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Studer, Jacob Henry, 1840-1904. / The birds of North America

[Plate CIII. Red-vented thrasher; Crissal thrush; Henry's thrush. (Harporhynchus crissalis.) cont.],   pp. 151-152

Page 151

across, when its wings are spread. Some individuals are, how-
ever, larger, and some smaller, those of the first hatch being uni-
formly the largest. The upper parts of the head, neck, and back
are a dark brownish ash, and when new-moulted, a fine light gray;
the wings and tail are nearly black, the first and second rows of
coverts tipped with white; the primaries, in some males, are
wholly white; in others, tinged with brown. The first three pri-
maries are white from their roots as far as their coverts; the white
on the next six extends from an inch to one and three-fourths fur-
ther down, descending equally on each side the feather; the tail
is cuneiform; the two exterior feathers wholly white; the rest, ex-
cept the middle ones, tipped with white; the chin is white; sides
of the neck, breast, belly, and vent a brownish white, much purer
in wild birds than in those that have been domesticated; iris of the
eye, yellowish cream colored, inclining to golden; bill black; the
base of the lower mandible whitish; legs and feet black and
strong. The female much resembles the male, and is only dis-
tinguishable by the white of her wings being less pure and broad,
and her black feathers having a more rusty hue.
Palmer's Thrasher. (Hartorhynchus curvirostris.)
Fig. 4.
This is a species met with in Arizona, by Dr. Edward Palmer,
who says that it is very shy, and passes much of its time upon
the ground, where it was seen running beneath the bushes.
California Mocking Bird; Sickle-billed Thrush; California Thrasher.
(Hartorhynchus redivivus.)
Fig. S.
This plainly-colored species is restricted in its distribution to the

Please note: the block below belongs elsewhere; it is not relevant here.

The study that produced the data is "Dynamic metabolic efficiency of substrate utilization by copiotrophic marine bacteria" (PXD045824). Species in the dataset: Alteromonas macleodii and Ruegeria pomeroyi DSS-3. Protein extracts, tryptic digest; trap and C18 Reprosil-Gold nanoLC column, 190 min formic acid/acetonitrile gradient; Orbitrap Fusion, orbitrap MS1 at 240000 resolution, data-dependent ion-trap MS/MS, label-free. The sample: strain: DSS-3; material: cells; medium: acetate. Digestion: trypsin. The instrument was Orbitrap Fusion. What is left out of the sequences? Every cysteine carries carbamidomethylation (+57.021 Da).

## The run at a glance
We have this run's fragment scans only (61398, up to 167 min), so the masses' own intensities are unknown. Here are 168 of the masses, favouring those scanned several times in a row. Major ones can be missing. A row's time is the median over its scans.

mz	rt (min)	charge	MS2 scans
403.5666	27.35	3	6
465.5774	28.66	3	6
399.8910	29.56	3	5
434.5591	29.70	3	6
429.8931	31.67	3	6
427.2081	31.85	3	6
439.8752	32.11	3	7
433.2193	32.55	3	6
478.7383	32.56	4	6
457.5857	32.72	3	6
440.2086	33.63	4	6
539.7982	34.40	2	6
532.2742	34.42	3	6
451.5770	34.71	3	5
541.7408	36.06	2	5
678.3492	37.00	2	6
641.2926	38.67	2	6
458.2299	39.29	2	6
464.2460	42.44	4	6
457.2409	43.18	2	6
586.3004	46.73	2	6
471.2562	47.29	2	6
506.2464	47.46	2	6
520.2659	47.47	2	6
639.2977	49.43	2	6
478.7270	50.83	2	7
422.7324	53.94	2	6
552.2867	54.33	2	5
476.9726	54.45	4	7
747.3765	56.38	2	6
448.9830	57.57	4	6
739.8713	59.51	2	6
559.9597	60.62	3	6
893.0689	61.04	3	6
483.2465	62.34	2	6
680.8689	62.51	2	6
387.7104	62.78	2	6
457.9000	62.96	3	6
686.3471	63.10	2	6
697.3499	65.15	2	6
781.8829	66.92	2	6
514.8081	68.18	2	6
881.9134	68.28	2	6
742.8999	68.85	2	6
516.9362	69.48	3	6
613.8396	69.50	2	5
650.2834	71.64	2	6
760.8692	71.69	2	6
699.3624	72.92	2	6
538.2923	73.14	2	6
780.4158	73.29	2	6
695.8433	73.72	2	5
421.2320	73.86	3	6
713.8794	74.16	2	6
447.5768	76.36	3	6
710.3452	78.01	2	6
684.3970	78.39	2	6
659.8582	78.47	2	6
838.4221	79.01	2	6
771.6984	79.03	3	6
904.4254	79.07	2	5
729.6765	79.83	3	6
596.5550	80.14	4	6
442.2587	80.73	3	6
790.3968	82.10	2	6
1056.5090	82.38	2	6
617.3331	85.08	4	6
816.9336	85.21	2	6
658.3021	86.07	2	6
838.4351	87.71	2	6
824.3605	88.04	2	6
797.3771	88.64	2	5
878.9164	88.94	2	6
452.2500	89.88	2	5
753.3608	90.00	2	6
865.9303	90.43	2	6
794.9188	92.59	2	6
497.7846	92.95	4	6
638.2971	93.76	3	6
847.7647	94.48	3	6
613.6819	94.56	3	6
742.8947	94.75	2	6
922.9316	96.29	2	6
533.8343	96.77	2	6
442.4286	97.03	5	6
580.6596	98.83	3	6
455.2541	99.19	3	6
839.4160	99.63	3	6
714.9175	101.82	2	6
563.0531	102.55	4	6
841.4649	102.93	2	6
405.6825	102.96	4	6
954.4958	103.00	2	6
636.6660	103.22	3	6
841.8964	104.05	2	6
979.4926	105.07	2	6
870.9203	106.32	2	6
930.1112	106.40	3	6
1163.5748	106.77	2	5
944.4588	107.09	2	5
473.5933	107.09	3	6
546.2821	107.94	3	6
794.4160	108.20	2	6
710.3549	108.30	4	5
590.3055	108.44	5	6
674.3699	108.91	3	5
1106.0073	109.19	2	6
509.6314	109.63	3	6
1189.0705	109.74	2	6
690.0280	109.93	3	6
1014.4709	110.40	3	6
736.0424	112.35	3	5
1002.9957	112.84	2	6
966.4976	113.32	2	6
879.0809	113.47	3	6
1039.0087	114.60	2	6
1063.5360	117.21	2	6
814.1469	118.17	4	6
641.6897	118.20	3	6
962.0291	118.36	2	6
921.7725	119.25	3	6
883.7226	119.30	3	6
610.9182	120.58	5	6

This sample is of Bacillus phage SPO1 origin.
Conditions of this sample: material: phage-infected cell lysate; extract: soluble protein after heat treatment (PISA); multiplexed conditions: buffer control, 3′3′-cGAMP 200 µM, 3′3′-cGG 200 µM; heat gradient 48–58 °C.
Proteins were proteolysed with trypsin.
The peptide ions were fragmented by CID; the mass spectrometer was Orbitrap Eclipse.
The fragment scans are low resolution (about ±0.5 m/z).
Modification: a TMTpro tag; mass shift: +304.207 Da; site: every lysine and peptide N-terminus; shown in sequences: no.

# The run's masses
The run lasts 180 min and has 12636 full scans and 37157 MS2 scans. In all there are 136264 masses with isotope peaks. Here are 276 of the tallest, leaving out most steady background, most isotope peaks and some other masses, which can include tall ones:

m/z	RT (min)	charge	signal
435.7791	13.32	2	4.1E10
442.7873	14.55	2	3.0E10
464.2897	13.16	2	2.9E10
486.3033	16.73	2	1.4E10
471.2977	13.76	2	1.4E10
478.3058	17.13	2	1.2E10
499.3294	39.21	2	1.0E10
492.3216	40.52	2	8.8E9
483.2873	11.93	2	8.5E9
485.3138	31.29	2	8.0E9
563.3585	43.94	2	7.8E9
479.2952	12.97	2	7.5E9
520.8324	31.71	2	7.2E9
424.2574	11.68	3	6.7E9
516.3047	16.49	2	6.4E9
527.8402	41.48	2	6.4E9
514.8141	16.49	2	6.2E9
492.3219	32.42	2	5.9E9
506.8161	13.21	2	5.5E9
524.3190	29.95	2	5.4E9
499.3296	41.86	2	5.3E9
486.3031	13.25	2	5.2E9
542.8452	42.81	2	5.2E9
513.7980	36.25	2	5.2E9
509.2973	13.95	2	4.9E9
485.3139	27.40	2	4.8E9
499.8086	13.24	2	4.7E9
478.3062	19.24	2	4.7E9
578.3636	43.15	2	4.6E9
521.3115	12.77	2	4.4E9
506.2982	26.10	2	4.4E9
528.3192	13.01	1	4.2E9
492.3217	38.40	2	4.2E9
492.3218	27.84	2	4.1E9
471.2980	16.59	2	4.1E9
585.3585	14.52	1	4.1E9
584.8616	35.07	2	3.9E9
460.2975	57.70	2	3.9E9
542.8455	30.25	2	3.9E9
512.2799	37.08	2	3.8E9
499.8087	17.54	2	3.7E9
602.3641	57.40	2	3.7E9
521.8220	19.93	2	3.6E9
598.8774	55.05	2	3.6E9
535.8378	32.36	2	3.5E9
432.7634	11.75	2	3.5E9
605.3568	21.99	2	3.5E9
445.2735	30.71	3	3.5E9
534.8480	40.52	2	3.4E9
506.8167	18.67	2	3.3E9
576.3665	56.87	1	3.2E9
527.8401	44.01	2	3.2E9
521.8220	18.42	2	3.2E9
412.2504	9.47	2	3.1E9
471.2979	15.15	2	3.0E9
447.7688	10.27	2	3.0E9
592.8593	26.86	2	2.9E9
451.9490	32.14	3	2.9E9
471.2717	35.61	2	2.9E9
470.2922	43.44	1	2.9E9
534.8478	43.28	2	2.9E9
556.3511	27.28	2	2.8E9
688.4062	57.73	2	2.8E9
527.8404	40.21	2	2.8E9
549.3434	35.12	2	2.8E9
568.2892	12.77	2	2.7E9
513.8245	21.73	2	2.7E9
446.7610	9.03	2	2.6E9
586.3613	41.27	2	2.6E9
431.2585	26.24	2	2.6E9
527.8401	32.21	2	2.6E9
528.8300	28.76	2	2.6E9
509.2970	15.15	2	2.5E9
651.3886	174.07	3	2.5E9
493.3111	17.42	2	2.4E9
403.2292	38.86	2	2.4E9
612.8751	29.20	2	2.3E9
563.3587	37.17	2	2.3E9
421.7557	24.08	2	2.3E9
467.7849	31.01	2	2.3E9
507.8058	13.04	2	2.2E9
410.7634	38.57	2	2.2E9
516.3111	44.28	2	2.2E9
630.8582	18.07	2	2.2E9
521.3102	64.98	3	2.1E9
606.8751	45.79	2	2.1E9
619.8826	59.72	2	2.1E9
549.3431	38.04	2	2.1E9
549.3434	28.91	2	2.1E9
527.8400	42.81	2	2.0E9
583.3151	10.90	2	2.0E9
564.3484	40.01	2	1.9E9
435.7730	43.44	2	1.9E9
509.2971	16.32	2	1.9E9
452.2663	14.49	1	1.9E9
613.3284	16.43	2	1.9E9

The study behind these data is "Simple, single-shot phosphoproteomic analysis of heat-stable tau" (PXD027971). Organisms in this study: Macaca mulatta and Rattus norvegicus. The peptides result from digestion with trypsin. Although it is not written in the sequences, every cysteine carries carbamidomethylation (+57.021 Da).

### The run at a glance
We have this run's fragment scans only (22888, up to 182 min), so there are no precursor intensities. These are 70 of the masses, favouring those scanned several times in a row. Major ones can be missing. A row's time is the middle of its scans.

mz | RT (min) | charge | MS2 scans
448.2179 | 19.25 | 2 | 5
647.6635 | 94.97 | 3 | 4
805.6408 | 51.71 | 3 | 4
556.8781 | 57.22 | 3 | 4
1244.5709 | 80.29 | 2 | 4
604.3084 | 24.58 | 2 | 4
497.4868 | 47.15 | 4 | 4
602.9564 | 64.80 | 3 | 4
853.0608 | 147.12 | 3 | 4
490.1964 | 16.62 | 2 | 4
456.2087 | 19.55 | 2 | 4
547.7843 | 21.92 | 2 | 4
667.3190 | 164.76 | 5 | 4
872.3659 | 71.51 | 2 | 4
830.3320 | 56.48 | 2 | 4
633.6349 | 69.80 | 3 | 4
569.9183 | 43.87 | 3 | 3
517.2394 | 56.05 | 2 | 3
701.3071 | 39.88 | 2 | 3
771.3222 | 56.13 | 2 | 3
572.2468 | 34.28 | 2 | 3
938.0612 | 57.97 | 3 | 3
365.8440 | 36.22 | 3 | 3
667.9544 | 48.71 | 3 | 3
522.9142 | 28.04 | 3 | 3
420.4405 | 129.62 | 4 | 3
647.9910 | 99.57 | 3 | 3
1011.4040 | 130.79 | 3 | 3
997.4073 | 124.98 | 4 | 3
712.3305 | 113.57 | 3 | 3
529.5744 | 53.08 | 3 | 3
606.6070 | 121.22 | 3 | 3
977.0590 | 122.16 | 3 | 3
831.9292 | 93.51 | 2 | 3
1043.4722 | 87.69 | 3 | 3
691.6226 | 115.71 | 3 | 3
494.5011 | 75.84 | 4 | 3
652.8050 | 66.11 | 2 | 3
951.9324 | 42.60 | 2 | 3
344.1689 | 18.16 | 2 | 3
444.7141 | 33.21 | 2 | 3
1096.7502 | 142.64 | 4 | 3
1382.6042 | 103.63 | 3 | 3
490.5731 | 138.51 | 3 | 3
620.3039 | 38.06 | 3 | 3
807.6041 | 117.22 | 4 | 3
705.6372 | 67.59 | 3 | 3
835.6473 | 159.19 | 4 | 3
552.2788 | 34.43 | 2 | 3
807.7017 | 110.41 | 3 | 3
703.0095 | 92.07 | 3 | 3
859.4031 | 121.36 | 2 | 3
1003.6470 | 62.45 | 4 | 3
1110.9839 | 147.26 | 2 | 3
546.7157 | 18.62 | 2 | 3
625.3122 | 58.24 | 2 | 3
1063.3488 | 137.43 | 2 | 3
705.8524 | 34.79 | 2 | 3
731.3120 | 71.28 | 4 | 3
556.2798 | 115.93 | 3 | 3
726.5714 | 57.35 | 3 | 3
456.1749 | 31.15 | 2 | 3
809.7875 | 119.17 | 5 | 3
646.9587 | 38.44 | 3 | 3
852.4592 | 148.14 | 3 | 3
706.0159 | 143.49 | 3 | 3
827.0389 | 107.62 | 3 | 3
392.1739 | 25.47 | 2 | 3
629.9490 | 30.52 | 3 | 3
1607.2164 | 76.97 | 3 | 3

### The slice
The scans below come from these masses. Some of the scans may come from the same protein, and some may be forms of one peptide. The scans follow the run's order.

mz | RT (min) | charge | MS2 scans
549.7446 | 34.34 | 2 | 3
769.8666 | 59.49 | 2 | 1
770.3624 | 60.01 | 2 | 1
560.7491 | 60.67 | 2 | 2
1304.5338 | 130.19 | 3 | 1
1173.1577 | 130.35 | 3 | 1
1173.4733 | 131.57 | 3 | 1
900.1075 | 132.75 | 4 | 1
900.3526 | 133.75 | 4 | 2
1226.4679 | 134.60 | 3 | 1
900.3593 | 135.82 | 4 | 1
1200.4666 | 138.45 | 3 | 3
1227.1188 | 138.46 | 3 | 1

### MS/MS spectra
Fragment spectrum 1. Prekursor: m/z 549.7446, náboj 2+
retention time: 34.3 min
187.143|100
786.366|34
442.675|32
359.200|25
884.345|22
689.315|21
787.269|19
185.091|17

coast region of California. Dr. Gambel first met with it near Mon-
terey. It was taken whilst the bird was gathering insects on the
ground. It is difficult to approach. When alarmed, it takes to
the thick bushes, running some distance, and becoming afterward
unapproachable. He speaks of its song as a flood of melody,
equaled only by the song of the Mocking Bird.
Oinerous Thrush; Ashy Thrush; Cape St. Lucas Thrasher. (Hyporhyn-
chus cinereus.)
Fig. 6.
This is a new species discovered by Mr. Xantus, in 1859, at
Cape St. Lucas. So far as known, it is confined to the peninsula
of Lower California. Mr. Xantus found it quite numerous at the
Cape St. Lucas, in a region which was singularly unpropitious-a
sandy shore, extending about a quarter of a mile inland, whence
a cactus desert stretched about six miles up to a high range of
Bewiok's Wren: Western Mocking Wren.
var. spilturus.)
(Thryothorus Bewickii,
Fig. 7.
This variety is an inhabitant of the Western coast. Dr. Cooper
says they abound throughout the wooded parts of California and
northward, frequenting the densest forests as well as the open
groves. During the winter, they were found in the vicinity of Fort
Morgan, but left in April. They are known as Mocking Wrens,